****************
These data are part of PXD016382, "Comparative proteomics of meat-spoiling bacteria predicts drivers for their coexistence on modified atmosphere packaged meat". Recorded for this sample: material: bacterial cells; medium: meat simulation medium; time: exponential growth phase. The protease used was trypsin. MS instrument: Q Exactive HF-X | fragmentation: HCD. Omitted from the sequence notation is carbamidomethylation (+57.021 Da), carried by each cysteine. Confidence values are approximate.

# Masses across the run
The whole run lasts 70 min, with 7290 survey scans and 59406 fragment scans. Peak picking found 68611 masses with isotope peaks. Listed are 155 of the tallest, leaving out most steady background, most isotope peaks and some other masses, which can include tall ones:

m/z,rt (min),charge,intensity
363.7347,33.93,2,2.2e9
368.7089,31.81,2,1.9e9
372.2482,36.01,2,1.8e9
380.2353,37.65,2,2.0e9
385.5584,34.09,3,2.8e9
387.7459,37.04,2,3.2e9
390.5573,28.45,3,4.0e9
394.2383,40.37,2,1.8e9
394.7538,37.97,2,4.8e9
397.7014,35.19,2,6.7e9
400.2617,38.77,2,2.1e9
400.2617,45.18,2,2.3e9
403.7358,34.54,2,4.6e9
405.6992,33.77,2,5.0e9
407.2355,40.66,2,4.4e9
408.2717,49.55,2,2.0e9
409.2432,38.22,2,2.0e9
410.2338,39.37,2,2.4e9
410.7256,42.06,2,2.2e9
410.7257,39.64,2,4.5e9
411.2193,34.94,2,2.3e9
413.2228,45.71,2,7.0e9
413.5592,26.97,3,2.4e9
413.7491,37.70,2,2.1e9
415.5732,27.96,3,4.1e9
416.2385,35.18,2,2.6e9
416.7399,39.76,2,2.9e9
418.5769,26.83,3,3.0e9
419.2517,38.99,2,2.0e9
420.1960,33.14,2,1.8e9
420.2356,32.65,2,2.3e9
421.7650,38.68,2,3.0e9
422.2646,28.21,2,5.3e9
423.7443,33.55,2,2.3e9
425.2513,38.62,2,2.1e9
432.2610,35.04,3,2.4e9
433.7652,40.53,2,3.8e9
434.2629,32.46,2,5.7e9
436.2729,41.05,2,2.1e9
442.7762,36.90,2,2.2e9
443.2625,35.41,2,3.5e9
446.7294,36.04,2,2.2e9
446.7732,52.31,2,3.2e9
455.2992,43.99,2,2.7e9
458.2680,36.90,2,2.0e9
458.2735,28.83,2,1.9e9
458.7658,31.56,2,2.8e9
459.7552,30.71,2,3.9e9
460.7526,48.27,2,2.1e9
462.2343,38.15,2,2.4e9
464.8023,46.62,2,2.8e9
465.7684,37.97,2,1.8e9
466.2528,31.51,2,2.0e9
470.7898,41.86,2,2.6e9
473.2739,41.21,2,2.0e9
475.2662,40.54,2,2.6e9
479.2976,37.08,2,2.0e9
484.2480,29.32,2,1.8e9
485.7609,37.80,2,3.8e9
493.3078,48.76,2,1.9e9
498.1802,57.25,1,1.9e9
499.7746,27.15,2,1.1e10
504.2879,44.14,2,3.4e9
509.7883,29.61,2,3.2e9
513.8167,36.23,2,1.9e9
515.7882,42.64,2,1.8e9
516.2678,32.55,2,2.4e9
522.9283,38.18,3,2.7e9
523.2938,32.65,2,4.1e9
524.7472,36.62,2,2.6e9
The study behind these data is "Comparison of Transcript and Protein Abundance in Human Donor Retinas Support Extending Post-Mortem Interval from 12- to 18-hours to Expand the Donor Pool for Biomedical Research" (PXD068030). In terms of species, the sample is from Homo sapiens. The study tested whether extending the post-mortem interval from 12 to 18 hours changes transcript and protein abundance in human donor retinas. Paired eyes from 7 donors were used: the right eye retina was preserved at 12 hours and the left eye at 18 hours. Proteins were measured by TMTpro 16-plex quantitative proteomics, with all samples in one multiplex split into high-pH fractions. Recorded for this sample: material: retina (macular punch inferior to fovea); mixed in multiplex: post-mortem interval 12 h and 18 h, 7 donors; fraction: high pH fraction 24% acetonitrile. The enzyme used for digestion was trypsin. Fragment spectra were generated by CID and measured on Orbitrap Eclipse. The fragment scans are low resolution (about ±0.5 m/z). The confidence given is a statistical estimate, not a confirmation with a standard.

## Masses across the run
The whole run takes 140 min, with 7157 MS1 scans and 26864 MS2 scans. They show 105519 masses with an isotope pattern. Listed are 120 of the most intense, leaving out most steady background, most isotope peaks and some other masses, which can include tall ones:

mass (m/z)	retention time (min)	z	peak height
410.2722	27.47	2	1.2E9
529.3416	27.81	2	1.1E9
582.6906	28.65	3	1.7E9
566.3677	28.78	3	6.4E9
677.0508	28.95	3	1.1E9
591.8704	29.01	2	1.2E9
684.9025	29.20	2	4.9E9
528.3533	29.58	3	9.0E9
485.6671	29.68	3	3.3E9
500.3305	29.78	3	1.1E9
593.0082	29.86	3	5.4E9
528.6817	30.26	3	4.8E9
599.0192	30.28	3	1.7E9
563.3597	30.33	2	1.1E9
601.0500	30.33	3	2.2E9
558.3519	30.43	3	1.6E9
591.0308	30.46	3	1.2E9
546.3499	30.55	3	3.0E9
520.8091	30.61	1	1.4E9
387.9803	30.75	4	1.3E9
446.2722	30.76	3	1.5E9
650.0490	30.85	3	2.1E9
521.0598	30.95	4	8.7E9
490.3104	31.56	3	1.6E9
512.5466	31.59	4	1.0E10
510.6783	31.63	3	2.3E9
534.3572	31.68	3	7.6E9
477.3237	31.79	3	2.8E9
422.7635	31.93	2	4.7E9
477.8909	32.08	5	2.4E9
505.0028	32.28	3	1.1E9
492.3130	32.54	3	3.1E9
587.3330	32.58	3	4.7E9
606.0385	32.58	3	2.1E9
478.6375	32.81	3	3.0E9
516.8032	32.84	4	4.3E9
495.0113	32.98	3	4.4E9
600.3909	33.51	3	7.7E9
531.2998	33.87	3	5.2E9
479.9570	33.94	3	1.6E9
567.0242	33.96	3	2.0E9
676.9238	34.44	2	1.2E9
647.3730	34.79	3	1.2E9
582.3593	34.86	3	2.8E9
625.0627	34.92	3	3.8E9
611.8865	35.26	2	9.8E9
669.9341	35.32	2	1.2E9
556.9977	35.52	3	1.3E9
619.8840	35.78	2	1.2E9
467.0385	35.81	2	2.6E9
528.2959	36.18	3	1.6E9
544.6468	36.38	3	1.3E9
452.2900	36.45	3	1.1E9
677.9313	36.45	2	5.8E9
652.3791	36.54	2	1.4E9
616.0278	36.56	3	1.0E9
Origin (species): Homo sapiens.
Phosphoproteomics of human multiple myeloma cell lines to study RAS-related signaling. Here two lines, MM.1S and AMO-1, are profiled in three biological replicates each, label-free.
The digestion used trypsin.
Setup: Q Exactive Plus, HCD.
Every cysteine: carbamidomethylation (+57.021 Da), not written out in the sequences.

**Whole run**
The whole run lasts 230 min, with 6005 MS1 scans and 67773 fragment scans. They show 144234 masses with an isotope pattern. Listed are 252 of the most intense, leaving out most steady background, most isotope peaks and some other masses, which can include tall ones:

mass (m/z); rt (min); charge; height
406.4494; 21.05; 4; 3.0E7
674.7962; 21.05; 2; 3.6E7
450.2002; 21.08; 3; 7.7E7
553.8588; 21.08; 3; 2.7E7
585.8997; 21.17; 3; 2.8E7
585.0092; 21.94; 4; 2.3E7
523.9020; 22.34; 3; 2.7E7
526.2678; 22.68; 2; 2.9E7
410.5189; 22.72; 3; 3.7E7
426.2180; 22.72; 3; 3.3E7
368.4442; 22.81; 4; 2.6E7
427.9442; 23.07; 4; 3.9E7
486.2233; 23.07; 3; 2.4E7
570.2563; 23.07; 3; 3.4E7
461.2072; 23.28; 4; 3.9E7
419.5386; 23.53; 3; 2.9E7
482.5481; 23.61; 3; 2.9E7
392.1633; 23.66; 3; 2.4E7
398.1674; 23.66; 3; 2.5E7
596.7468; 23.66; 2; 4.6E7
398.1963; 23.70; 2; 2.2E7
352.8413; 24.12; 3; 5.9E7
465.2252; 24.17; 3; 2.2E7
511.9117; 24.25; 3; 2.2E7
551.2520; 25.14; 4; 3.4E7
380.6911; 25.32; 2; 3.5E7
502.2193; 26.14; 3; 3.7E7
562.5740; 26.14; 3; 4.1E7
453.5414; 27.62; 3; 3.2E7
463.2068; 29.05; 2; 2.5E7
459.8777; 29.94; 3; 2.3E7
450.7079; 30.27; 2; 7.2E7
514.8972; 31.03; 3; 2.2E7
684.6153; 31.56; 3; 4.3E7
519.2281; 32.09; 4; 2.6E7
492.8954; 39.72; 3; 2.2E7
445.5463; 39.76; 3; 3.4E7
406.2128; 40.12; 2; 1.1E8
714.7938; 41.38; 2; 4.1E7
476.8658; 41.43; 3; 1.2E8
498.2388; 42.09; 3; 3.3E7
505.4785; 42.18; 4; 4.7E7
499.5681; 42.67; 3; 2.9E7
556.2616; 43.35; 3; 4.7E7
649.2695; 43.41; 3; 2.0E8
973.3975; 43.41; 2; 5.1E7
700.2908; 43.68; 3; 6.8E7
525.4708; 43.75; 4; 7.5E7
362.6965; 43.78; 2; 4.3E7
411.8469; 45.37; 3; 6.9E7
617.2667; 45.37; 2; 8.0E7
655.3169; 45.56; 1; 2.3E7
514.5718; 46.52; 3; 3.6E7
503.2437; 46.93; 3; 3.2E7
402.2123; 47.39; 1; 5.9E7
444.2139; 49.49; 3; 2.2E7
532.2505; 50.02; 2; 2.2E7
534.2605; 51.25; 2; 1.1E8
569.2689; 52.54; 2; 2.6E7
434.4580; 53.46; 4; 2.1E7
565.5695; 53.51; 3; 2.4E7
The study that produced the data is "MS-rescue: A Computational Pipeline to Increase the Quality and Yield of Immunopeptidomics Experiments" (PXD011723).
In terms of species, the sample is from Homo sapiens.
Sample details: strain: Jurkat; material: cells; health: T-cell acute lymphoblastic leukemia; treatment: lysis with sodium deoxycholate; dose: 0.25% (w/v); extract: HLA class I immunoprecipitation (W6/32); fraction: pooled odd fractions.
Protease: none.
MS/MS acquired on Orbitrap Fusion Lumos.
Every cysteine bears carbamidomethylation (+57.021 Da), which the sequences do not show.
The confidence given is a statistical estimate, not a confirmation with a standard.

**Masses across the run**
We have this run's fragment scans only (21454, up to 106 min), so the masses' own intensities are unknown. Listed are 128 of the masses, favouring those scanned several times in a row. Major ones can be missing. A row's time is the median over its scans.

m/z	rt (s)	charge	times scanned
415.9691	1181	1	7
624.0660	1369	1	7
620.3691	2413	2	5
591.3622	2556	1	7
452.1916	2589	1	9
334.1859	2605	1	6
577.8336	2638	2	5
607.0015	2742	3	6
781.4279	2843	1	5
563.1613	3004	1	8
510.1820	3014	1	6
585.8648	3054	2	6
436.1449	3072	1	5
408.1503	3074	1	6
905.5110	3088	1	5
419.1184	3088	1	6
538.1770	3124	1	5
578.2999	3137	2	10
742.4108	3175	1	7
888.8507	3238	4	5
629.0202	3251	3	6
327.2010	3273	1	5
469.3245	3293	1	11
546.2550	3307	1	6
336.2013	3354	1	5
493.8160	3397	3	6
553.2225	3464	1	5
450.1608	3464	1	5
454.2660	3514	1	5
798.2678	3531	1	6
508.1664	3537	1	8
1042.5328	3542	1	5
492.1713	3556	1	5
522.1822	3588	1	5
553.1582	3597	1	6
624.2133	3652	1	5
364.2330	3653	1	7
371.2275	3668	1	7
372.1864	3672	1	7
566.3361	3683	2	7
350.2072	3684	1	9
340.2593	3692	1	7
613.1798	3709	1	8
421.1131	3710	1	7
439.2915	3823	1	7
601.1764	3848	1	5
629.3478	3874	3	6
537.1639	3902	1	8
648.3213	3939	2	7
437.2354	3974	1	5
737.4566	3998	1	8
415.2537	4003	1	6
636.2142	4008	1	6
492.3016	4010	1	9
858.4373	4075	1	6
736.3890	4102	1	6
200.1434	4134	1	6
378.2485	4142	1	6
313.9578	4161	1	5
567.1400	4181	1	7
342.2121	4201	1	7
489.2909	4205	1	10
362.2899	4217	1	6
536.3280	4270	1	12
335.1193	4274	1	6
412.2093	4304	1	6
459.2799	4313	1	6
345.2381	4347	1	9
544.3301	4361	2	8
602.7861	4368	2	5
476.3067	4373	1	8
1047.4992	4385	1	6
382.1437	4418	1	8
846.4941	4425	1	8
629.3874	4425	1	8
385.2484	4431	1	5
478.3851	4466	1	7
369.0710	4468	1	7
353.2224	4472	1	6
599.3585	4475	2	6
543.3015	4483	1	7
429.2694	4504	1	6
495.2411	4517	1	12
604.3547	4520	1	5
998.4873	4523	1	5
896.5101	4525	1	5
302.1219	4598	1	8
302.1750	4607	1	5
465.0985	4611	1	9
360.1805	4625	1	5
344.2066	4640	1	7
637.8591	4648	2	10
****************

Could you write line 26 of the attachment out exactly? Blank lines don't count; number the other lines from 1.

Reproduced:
413.2228,45.71,2,7.0e9